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Coups de soleil cuir chevelu.

What To Do About a Sunburn on the Scalp?

Sunburns are burns that have unfortunate consequences for the skin: redness, itching and pain. The scalp is one of the areas most exposed to the sun. The risk of sunburn at this level is high. Discover the solutions to avoid sunburn on the scalp.

Published December 2, 2022, by Sandrine, Head of Scientific Communication, — 5 min read

Sunburn: What Is It?

UVB rays, which penetrate the dermis only slightly, are responsible for tanning and sunburn, also called actinic erythema. At the skin level, a sunburn manifests itself by a burn causing redness, pain with itching (pruritus) and the possible appearance of blisters. This reaction appears 8 to 24 hours after exposure to the sun.

It is important to note that sunburn can occur without direct exposure to the sun. UVB rays are present in all weather conditions and are reflected by water, sand and snow.

Sunburns increase the risk of premature skin aging and the development of skin cancers, especially melanoma, due to UVA and UVB rays that are genotoxic (ability of a radiation to compromise the physical or functional integrity of the genome).

Along with the nose, forehead, cheeks and shoulders, the scalp is an area that is highly exposed to the sun. The risk of sunburn is therefore very high in this area.

The risk factors for sunburn on the scalp.

  • Age: Children burn 4 times faster than adults because their skin is thinner. Therefore, infants under 12 months of age should not be exposed to UV rays.

  • Light phototypes: The lighter your phototype, the greater the risk of sunburn. Phototypes I to III are the most vulnerable.

  • People with thinning hair or total or partial baldness: They have a higher risk because their hair offers less protection.

  • The use of photosensitizing molecules: Whether it is in medication (isotretinoin for example) or in dermocosmetics (such as hair care products containing AHA or BHA), the sensitivity of your skin to UV rays will be increased with an increased risk of sunburn.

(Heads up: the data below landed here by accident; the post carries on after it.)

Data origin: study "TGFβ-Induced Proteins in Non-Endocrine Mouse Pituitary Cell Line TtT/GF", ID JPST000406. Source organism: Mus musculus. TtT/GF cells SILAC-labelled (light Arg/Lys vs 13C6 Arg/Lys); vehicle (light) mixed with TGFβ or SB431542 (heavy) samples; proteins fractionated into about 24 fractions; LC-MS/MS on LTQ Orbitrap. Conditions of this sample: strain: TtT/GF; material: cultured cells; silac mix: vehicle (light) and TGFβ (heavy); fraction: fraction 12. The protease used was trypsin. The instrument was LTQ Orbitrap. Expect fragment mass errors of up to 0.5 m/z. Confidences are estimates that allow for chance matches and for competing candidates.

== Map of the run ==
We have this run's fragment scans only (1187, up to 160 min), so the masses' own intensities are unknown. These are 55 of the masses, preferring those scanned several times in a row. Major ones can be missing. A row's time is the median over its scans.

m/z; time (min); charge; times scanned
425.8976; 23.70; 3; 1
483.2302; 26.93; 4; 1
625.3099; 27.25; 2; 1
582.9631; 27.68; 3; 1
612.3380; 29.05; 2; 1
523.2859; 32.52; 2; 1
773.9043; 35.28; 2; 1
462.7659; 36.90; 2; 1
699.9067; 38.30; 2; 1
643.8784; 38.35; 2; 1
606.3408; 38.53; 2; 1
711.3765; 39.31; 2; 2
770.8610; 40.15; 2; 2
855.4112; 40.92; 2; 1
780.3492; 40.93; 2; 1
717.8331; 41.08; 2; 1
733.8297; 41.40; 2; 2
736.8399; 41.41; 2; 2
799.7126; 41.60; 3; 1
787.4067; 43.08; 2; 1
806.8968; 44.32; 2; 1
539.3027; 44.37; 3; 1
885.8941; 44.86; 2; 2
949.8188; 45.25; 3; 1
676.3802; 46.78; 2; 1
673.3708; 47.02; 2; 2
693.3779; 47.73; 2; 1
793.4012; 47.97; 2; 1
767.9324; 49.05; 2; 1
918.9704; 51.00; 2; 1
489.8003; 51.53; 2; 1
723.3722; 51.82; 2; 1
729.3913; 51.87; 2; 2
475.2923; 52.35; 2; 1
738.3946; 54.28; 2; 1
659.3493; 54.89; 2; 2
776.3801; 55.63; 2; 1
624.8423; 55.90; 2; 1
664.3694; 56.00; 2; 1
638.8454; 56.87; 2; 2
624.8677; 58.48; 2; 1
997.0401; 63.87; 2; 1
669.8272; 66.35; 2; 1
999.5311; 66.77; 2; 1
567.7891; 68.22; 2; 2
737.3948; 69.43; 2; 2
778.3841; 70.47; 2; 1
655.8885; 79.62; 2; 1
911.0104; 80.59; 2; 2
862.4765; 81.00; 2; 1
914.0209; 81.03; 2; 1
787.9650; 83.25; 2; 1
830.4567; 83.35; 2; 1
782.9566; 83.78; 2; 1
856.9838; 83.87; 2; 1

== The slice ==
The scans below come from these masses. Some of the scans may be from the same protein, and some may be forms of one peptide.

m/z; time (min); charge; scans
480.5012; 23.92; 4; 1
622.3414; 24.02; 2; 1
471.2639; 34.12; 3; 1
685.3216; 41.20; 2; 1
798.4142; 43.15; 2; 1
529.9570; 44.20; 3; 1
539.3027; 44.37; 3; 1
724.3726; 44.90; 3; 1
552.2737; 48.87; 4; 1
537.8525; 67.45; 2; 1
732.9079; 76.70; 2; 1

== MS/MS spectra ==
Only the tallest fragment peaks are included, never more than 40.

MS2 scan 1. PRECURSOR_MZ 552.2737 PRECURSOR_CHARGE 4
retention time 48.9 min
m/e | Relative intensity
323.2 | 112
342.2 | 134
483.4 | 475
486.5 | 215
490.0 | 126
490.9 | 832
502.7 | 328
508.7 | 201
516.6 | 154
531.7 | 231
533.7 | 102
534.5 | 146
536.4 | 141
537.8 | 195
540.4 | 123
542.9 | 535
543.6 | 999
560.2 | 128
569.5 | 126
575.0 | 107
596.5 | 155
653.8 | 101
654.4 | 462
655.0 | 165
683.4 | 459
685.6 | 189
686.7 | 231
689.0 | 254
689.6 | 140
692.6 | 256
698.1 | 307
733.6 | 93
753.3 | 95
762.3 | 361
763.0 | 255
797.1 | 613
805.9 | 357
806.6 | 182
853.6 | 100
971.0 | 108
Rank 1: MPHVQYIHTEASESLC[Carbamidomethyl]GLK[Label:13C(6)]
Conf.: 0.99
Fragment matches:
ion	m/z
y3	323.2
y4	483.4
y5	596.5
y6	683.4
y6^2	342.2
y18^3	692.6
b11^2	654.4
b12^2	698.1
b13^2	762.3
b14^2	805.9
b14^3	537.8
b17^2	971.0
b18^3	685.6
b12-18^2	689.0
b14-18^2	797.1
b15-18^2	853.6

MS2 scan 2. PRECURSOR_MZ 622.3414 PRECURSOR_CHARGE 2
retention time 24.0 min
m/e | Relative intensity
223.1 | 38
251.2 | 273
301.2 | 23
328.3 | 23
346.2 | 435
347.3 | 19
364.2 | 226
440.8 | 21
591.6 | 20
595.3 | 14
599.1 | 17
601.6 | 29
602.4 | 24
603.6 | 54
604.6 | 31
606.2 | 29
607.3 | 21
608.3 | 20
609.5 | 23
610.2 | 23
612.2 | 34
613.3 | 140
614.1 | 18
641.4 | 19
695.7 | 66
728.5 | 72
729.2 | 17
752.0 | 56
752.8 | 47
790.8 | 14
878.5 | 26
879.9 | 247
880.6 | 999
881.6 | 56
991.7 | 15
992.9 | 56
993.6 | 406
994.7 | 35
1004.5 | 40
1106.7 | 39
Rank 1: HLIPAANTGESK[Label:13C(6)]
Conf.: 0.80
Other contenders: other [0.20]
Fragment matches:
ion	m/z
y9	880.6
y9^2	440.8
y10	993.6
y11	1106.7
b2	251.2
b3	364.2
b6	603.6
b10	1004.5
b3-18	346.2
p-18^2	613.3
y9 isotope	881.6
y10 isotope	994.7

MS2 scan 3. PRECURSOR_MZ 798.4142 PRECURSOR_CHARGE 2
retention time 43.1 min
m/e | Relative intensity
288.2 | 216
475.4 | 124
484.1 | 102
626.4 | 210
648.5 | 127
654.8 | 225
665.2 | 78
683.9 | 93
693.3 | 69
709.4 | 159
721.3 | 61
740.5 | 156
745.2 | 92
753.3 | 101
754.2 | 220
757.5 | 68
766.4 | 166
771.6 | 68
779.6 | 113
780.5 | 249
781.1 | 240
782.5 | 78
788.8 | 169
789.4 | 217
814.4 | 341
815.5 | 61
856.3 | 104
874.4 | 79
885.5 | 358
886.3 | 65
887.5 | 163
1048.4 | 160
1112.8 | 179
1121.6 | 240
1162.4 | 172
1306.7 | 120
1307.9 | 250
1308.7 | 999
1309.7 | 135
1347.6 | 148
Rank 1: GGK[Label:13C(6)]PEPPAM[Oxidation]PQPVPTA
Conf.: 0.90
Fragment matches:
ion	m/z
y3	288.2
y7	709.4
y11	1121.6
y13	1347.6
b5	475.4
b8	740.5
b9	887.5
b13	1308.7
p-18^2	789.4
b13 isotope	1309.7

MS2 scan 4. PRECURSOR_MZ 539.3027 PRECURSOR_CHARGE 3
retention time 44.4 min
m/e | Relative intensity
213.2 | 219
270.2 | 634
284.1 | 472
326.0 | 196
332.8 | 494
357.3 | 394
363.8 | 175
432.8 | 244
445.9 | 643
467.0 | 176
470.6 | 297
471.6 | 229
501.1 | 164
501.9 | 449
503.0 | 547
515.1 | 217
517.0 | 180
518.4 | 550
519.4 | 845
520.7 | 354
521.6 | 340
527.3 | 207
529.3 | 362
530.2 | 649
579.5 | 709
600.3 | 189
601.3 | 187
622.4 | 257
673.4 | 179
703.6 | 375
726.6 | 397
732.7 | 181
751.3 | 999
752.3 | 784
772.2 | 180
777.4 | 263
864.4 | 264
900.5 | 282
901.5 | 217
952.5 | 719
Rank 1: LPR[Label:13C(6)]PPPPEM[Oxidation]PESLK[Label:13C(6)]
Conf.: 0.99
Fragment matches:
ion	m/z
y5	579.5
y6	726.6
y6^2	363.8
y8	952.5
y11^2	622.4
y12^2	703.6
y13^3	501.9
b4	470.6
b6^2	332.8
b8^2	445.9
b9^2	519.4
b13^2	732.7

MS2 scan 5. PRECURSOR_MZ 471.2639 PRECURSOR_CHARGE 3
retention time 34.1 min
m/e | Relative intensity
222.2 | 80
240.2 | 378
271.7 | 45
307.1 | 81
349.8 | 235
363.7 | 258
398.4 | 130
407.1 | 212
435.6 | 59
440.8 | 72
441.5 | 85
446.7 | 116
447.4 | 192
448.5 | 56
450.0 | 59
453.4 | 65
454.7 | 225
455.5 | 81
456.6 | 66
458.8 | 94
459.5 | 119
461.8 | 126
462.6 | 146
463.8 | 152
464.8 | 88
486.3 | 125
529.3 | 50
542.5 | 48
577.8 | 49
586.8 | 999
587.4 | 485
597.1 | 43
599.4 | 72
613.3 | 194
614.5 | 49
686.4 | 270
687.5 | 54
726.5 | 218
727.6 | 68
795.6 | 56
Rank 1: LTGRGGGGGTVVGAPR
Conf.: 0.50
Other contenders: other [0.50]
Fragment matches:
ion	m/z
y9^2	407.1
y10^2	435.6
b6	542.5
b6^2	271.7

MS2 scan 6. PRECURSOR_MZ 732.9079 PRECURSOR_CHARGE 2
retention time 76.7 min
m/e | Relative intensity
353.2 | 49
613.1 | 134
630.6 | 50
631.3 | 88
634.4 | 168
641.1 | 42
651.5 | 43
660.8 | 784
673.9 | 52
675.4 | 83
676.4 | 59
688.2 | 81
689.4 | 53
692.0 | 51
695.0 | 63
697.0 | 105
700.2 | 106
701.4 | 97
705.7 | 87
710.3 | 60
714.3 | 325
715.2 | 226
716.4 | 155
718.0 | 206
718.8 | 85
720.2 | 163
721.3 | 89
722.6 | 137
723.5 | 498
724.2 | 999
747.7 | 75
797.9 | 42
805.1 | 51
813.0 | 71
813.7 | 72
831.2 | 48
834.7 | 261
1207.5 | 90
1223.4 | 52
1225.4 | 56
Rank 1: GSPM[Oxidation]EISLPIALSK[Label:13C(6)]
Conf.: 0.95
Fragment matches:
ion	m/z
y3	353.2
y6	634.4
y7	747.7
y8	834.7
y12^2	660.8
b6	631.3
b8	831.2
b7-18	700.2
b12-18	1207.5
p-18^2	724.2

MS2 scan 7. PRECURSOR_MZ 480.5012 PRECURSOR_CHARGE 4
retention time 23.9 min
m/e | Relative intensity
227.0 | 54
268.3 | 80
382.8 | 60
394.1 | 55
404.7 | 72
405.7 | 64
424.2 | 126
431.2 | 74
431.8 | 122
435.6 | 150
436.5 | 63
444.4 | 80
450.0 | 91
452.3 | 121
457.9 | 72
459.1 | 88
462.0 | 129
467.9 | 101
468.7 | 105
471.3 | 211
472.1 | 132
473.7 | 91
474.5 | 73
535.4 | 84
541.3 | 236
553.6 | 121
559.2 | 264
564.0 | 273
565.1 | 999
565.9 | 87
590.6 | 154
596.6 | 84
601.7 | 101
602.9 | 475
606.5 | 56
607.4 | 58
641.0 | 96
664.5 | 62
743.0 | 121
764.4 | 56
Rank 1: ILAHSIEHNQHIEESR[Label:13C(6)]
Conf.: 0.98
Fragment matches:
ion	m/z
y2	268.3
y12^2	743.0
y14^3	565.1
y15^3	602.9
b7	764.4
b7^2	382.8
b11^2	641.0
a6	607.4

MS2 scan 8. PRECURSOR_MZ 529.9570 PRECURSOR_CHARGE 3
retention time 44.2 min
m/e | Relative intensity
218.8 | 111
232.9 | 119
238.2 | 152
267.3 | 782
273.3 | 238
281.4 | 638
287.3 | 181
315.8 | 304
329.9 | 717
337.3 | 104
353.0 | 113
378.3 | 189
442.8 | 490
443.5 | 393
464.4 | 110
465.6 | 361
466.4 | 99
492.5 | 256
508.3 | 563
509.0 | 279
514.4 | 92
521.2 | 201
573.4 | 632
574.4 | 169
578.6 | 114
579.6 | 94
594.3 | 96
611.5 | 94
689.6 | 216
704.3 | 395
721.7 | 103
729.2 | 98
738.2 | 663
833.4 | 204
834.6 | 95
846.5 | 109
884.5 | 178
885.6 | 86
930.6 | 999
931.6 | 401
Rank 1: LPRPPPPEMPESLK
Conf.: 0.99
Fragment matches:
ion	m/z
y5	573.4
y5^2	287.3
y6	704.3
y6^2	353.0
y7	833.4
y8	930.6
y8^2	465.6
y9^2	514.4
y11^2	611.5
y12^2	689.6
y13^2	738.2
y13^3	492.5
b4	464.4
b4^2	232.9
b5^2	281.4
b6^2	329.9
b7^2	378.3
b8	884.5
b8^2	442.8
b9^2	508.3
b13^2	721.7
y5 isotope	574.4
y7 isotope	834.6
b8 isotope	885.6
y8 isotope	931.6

• Lack of sun protection: Sun protection for the hair and scalp is often neglected. It is however necessary to protect your scalp from sunburn.

  • Lack of clothing protection: Wearing a cap or hat will protect your scalp from the aggression of UV rays.

The Recommended Actions To Take After a Sunburn on the Scalp.

  • First of all, the burn must be cooled down in order to relieve the pain and prevent it from spreading further. Apply moist compresses for 15 to 30 minutes.

  • Then apply aloe vera gel to soothe the redness and pain.

  • Avoid extended and repeated exposure to sunlight during your healing time.

  • Wear a cap or hat to protect the burn from further UV damage.

  • Rehydrate your body. Drinking water is crucial for sunburns. Hydration contributes to faster healing. So, it is essential to drink more than usual (2 liters minimum).

  • Let regeneration take its course. After a sunburn, the skin will regenerate naturally. Therefore, avoid scratching the peeling skin to remove it.

Preventive Measures To Avoid Sunburn on the Scalp.

  • Avoid exposure to the sun between 10 a.m. and 4 p.m, when UV rays are most intense.

  • Apply a sun oil to your hair 30 minutes before exposure and reapply every 2 hours.

  • Wear a cap or hat during the entire exposure period.

Note: These preventive measures should be adopted by everyone.

Sources :

  • BERTHELEMY S. Conseil à un patient se plaignant d'un coup de soleil. Actualités Pharmaceutiques (2013).

  • YUENG H. & al. Sunburn frequency and risk and protective factors : a cross-sectional survey. Dermatology Online Journal (2021).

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